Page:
With its immaculate design and impeccable decorations, Taj Mahal is
regarded as the best specimen of Saracenian architecture.
Who Built the Taj?
The Taj Mahal was constructed by the Mughal Emperor Shahjahan in memory of
his beloved queen Mumtaz Mahal. After the death of the queen, the lovelorn
Emperor decided to erect this splendid structure so as to perpetuate his
love for Mumtaz. From 1631, when work on the Taj was started, it took 22
years of tireless effort of 20,000 workers to accomplish the task.
The Main Architect
There is an aura of mystery around the fact as to who was the brain behind
the design of the Taj. From the claims of the Italian Geronimo Veroneo to
the French silversmith Austin de Bordeaux, there are many contenders. But
the poems contained in a seventeenth century manuscript called the
Diwan-i-Muhandis, recovered in the 1930s, ascribes this position to one
Ustad Ahmad from Lahore, a Persian engineer-astrologer. Ahmad was the father
of Luft Allah, who wrote the verses found in the manuscript.
The Taj Complex
The Taj Mahal is a fabulous combination of tomb, mosque, gardens, gateways
and fountains. The main mausoleum is set on a raised platform, 6.6 meters in
height, and covers an area of 93.9 sq. meters. There are four corner
minarets, each 41.1 meters high. The main structure is 62 meters on each
side. While the mausoleum is made of gleaming white marble, the pair of
buildings flanking the tomb to the west and to the east is made of red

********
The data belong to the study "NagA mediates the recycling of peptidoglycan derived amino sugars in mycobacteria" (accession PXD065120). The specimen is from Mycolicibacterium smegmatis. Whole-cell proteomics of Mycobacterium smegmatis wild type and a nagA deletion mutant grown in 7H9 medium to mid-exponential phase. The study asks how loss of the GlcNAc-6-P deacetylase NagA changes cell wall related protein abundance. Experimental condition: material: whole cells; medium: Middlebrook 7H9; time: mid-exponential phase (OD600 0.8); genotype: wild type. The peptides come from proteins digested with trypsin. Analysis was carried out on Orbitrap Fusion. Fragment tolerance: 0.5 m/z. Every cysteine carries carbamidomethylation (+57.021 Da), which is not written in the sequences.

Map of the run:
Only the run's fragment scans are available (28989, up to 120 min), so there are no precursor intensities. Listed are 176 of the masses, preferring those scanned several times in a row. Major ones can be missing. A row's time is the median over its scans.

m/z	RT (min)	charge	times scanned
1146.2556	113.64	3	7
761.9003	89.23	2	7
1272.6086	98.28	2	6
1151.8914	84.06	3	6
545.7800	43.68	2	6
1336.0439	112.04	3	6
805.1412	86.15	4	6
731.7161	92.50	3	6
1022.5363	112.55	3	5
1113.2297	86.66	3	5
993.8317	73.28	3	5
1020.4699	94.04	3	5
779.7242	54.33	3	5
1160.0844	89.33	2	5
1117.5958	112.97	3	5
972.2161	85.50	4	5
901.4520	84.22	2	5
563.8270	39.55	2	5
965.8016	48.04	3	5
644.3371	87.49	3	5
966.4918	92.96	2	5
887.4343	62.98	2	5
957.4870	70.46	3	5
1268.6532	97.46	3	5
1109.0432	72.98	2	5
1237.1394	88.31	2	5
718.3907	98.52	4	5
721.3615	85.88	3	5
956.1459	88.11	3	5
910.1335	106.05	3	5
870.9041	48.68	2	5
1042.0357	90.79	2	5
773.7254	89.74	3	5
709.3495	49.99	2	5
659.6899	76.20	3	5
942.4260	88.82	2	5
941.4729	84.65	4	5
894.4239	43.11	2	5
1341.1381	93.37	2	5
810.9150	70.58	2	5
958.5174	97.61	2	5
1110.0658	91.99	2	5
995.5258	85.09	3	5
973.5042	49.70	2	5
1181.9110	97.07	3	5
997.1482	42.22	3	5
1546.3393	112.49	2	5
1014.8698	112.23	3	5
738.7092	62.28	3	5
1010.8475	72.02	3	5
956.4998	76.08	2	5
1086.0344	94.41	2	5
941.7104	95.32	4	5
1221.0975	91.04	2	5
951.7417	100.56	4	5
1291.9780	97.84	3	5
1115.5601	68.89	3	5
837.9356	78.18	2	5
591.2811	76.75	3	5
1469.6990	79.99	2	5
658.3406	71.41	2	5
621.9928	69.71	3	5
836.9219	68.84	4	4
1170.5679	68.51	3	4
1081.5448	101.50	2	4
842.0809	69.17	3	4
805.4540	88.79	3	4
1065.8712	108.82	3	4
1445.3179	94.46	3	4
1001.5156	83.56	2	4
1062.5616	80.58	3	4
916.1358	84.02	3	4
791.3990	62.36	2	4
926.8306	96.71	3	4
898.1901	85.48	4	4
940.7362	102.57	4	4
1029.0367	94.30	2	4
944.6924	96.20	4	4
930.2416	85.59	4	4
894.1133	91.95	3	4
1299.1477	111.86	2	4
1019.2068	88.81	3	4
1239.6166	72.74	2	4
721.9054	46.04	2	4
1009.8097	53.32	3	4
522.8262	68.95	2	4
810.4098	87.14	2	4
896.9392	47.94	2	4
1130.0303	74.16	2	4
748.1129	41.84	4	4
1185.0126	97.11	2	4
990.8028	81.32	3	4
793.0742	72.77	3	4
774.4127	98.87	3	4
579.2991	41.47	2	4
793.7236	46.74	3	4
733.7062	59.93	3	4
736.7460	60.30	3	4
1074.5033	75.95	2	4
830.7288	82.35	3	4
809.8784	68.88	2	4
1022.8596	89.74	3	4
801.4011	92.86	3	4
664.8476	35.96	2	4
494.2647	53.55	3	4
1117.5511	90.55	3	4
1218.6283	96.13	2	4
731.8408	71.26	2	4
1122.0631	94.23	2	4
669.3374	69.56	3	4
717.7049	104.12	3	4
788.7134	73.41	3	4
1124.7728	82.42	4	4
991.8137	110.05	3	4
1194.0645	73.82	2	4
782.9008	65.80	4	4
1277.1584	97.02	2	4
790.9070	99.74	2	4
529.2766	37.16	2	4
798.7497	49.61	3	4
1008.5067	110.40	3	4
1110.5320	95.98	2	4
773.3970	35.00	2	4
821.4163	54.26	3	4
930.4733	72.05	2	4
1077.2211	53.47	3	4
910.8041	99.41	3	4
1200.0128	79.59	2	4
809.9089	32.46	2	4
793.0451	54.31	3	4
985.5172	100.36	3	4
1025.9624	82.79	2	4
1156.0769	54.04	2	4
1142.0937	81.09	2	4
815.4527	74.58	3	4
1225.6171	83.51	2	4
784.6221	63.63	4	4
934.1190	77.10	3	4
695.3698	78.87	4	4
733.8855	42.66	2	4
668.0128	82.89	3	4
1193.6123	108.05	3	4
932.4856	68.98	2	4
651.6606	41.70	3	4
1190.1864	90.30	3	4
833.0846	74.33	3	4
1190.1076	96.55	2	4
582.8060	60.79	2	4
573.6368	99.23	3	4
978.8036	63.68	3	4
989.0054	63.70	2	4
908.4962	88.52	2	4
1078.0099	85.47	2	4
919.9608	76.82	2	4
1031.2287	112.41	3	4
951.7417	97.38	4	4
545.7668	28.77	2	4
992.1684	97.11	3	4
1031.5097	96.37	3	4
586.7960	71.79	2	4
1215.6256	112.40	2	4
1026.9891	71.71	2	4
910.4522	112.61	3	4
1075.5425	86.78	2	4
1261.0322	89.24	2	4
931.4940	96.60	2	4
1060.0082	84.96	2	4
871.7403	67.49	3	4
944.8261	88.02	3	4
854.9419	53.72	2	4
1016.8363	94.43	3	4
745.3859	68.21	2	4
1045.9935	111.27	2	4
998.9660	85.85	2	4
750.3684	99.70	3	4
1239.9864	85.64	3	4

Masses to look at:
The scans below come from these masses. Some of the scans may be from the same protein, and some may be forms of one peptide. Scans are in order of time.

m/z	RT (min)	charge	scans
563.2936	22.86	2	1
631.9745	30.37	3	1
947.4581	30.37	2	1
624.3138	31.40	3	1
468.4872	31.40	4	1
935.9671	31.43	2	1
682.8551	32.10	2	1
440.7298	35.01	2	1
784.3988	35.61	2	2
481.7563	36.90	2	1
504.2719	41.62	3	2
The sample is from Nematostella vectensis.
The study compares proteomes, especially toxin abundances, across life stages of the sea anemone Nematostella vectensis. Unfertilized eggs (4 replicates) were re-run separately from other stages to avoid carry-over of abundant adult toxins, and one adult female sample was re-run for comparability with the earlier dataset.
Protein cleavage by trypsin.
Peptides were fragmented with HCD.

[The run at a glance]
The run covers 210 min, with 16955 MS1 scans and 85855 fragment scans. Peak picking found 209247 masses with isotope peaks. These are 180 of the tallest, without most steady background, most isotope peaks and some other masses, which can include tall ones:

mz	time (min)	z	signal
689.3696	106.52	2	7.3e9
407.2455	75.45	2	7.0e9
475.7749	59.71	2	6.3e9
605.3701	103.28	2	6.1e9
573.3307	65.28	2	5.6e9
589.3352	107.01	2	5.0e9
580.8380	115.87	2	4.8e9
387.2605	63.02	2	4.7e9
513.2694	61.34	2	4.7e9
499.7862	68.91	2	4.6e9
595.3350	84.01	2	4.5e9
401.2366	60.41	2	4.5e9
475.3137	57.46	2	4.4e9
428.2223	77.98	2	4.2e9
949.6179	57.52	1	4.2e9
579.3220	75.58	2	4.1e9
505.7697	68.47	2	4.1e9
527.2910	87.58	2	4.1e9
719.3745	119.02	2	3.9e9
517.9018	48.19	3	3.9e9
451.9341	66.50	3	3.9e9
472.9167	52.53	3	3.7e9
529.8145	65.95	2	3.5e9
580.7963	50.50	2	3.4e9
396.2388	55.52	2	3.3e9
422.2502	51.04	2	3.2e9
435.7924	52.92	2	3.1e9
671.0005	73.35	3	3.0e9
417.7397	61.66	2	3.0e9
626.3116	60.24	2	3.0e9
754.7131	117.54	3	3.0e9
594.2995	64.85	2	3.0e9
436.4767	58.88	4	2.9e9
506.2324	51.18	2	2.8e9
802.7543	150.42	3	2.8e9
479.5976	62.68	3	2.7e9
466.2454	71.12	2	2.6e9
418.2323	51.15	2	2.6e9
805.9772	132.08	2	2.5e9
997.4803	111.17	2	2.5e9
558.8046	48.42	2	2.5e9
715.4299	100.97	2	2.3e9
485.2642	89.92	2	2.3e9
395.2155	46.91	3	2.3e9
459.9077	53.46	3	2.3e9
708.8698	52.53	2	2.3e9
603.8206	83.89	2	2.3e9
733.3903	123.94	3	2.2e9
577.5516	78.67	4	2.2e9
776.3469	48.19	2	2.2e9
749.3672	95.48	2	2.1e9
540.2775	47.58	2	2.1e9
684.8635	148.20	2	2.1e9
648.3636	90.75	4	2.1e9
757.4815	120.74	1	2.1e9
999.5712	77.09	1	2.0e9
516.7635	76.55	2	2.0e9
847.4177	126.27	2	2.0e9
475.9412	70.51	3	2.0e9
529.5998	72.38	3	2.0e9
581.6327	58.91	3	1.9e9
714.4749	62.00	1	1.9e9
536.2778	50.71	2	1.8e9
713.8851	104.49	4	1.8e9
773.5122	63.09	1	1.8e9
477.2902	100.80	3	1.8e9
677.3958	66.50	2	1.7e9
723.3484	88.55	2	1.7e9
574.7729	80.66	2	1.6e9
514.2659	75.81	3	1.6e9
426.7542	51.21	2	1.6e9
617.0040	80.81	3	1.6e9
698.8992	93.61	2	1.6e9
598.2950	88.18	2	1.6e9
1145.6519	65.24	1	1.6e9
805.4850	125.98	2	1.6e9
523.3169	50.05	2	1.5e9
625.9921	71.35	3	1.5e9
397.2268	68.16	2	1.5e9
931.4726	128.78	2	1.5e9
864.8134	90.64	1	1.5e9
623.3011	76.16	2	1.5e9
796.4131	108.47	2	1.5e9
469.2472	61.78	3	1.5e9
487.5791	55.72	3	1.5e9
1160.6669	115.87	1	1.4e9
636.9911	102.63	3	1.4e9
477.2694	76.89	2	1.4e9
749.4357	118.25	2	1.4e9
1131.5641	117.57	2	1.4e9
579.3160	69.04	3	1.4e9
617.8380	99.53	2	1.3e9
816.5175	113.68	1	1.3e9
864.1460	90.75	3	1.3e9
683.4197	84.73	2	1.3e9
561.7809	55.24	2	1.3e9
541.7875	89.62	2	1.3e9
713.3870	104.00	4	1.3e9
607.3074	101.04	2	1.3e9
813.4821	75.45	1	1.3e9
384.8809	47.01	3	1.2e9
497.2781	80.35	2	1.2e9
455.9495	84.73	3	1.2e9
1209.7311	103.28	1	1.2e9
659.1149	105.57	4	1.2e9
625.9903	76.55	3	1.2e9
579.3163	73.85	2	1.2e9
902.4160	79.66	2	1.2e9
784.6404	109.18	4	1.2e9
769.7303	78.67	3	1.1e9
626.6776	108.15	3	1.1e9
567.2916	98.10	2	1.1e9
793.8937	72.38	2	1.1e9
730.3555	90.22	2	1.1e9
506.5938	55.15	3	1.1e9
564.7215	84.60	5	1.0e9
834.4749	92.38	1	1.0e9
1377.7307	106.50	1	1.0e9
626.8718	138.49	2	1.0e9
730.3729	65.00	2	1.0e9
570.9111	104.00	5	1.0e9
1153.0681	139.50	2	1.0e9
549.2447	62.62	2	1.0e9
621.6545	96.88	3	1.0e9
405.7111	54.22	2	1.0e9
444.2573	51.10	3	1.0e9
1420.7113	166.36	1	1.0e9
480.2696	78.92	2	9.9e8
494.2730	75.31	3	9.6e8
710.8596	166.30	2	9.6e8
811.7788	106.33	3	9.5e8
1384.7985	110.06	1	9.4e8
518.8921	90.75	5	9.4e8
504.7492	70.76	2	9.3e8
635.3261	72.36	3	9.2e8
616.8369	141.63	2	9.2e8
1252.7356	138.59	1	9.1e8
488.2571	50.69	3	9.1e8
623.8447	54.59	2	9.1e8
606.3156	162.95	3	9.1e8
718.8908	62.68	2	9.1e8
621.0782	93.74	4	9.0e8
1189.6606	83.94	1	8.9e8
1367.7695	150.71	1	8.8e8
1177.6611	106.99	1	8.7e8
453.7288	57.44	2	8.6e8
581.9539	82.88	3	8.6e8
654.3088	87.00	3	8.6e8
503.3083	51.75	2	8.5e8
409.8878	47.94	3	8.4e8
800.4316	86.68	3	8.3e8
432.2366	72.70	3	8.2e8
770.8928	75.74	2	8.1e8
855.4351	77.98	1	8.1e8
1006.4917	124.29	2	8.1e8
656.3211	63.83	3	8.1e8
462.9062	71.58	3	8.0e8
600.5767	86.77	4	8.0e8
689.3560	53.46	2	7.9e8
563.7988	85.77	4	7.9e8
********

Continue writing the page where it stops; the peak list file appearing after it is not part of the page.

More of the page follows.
sandstone. While the western building is a mosque, the other is the guest
house cum museum. The water causeway and fountains join the gateway and the
tomb to complete the symmetry of the scene.
The Flawless Craftmenship
is a plethora of significant and striking elements inherent in the creation
of this magnificent structure- both inside and outside. The grandeur of the
stone inlay work certainly remains unparalled. It includes the three main
features of the Muslim decorative arts: quotes from the Q'uran, geometrical
shapes and a variety of plant forms and flowers, often repeated as borders.
The marble and precious stone inlays are fit together with such dexterity as
to make it impossible for one to detect a seam. The calligraphy of the
quotes from the Q'uran on the mausoleum is done in a kind of trompe l'oeil
style to create a decorative illusion- the letters gradually increase in
size as they go up the side of the structure, so that from the ground all
letters appear perfectly uniform. And all these parts put together- you have
this mesmerizing marvel of marble!
Nitty Gritties of Building Materials Used
The materials used for building this monument of love was transported from
places far and wide. For instance, marble was dug from the hills of far-off
Makrana, in Rajasthan; Chinese Turkestan in Central Asia supplied Nephrite
jade and crystal; from Tibet, turquoise; from upper Burma, yellow amber;
from Egypt, chrysolite et al. The Taj is bejewelled with 43 types of gems
including topazes, onyxes, garnets, sapphires and bloodstone.